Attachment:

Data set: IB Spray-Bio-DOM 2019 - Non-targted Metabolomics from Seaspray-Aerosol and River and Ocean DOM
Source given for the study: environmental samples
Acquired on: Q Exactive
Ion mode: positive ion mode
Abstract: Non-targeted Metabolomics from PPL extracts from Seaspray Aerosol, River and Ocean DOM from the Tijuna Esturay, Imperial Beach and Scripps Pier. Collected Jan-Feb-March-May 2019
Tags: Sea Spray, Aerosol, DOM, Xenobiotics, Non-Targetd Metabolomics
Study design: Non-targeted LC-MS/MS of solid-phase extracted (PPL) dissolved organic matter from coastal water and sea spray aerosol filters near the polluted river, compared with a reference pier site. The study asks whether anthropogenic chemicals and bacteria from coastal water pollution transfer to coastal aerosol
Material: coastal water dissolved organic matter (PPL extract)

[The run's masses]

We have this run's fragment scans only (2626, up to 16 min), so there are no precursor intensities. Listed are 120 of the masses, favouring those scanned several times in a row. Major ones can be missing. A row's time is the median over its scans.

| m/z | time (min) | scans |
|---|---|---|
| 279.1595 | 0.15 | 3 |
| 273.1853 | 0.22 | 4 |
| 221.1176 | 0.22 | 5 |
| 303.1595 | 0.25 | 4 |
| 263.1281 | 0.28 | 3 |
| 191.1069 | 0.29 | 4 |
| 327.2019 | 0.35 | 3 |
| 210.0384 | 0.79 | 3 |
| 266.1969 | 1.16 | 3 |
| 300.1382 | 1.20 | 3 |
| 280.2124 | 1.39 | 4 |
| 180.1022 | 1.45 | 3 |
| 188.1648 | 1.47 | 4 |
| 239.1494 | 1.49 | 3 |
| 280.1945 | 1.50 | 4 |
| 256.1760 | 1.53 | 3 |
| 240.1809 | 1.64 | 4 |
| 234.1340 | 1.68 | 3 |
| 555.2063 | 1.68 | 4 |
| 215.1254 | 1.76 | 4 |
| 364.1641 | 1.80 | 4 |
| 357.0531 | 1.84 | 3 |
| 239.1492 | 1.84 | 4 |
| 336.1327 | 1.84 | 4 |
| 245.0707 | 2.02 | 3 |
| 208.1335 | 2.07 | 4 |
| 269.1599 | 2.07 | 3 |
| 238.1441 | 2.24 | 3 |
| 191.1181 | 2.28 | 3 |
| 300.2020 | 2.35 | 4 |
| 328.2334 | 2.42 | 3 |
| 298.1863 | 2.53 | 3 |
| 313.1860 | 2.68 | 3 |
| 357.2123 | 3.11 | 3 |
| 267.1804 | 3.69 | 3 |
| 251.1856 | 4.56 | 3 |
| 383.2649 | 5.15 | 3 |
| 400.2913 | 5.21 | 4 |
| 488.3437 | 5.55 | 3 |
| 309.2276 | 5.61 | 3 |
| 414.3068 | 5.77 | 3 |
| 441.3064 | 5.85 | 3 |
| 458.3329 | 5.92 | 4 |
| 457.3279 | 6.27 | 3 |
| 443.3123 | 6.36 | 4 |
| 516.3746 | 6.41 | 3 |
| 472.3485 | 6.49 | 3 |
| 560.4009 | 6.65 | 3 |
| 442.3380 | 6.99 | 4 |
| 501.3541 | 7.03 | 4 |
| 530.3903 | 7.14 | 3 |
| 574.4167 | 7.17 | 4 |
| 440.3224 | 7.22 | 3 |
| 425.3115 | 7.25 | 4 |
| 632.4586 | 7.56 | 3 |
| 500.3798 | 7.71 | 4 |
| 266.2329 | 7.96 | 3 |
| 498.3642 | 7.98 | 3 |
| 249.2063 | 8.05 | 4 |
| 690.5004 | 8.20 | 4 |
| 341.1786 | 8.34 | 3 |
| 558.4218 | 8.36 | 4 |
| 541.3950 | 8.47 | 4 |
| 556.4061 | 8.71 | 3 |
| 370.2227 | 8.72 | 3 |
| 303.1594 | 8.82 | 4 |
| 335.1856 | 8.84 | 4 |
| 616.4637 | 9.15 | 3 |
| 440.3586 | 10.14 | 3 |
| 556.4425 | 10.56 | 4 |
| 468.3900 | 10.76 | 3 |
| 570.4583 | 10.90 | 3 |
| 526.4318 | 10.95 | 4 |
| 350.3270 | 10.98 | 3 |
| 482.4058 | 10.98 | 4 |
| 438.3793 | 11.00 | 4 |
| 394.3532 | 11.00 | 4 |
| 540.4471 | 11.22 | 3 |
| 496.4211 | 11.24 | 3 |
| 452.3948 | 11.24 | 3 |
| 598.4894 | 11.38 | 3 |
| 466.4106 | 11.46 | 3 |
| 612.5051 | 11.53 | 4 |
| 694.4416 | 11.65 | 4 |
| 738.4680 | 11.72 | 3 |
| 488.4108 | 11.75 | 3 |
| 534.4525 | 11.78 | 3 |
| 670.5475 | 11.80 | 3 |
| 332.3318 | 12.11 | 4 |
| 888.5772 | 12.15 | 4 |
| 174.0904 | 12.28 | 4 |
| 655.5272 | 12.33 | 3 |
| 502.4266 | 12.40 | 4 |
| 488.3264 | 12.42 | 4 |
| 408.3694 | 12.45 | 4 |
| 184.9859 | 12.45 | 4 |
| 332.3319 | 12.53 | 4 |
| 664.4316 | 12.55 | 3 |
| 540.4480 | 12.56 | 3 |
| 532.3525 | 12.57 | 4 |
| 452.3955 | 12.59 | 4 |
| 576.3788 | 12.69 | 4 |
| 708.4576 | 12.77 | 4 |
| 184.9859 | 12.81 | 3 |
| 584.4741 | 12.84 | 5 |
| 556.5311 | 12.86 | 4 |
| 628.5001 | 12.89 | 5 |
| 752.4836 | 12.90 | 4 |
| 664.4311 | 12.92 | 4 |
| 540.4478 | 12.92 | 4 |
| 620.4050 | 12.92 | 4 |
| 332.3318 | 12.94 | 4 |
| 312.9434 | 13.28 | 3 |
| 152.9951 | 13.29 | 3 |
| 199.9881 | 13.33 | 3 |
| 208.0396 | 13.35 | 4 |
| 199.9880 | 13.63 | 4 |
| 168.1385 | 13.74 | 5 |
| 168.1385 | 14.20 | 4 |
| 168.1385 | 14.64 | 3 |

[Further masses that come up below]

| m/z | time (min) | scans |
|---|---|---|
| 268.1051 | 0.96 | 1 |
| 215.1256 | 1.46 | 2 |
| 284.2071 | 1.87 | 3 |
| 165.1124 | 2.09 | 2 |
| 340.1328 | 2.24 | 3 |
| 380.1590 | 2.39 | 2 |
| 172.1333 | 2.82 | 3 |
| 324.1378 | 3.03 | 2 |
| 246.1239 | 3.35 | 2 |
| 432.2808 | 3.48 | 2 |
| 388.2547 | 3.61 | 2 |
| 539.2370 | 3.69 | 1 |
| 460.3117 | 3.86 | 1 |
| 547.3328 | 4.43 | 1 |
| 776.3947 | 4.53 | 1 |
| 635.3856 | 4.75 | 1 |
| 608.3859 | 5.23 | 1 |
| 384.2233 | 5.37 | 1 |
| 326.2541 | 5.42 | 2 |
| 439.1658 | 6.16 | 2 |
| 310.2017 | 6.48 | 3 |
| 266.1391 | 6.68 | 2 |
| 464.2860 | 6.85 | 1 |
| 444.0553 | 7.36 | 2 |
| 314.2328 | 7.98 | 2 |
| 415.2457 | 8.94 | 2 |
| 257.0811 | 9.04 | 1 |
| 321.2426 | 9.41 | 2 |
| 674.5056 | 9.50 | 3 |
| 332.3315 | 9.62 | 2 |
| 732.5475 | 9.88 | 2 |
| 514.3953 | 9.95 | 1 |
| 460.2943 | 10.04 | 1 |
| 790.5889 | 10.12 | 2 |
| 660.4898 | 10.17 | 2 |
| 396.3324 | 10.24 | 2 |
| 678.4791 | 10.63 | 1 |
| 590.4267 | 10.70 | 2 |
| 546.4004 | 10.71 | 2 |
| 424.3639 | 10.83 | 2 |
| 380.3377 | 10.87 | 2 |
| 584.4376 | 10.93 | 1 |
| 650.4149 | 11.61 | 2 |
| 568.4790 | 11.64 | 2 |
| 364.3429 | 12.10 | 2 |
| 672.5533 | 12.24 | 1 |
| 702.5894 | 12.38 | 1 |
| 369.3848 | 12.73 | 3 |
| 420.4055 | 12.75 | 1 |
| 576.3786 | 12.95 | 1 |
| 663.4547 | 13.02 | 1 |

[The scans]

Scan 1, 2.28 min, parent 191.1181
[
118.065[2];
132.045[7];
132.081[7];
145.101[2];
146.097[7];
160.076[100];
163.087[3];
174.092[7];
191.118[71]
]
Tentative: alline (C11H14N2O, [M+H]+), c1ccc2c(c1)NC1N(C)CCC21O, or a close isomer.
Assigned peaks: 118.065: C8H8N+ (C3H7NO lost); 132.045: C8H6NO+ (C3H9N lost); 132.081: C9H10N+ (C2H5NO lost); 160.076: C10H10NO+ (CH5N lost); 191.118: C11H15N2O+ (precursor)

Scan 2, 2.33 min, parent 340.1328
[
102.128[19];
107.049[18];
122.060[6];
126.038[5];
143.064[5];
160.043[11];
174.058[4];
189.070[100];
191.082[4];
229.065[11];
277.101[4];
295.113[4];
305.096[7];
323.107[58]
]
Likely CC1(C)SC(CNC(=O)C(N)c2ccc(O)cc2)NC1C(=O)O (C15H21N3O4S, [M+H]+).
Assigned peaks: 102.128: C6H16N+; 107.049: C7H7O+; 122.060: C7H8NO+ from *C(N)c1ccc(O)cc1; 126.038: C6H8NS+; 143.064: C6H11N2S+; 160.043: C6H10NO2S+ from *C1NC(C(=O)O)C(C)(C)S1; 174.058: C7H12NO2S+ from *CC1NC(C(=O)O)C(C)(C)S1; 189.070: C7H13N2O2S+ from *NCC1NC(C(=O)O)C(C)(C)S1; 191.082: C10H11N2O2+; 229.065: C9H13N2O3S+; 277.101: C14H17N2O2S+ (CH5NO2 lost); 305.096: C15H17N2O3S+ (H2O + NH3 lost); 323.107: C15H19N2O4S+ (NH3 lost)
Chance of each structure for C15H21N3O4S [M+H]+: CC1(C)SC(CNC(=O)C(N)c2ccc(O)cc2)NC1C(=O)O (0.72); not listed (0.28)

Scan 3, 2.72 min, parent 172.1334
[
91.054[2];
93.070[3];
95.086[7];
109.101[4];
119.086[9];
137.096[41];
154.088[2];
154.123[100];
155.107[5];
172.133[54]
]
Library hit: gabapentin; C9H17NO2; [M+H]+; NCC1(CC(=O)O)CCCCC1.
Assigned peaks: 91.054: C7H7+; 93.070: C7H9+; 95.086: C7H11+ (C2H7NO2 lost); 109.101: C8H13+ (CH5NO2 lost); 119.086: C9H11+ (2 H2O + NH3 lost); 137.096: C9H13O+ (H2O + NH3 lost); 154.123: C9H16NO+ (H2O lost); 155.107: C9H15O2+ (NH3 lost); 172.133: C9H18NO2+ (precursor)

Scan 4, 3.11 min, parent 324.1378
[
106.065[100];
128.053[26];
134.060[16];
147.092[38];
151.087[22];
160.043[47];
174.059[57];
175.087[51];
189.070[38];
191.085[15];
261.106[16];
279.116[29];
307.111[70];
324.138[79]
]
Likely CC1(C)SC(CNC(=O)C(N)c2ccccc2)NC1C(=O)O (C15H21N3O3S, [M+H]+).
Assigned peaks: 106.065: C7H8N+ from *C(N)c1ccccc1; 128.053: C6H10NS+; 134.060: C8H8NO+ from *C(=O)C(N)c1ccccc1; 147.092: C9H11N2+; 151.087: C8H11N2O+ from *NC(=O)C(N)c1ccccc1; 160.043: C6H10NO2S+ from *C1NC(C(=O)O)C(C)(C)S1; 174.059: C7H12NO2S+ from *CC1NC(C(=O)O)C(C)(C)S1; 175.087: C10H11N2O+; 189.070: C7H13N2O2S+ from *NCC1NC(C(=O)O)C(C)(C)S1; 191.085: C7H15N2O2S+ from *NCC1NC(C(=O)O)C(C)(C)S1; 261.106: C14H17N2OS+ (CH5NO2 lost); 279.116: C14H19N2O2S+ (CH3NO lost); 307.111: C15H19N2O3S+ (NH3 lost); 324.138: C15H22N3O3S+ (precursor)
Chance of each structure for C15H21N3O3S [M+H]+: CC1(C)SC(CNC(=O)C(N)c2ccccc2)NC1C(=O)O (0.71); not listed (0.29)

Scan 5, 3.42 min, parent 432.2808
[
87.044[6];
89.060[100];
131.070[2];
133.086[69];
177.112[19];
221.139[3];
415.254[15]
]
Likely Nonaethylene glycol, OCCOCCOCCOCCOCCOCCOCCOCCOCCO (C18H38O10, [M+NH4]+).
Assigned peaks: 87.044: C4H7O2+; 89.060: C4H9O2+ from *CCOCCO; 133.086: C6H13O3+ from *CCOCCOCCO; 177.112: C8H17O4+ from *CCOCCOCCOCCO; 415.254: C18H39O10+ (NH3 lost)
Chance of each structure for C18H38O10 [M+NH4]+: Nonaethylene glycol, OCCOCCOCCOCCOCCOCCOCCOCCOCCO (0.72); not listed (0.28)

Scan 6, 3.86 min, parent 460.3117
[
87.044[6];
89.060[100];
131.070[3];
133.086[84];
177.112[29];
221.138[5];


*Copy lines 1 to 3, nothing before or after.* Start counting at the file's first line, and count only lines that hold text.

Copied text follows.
Data set: IB Spray-Bio-DOM 2019 - Non-targted Metabolomics from Seaspray-Aerosol and River and Ocean DOM
Source given for the study: environmental samples
Acquired on: Q Exactive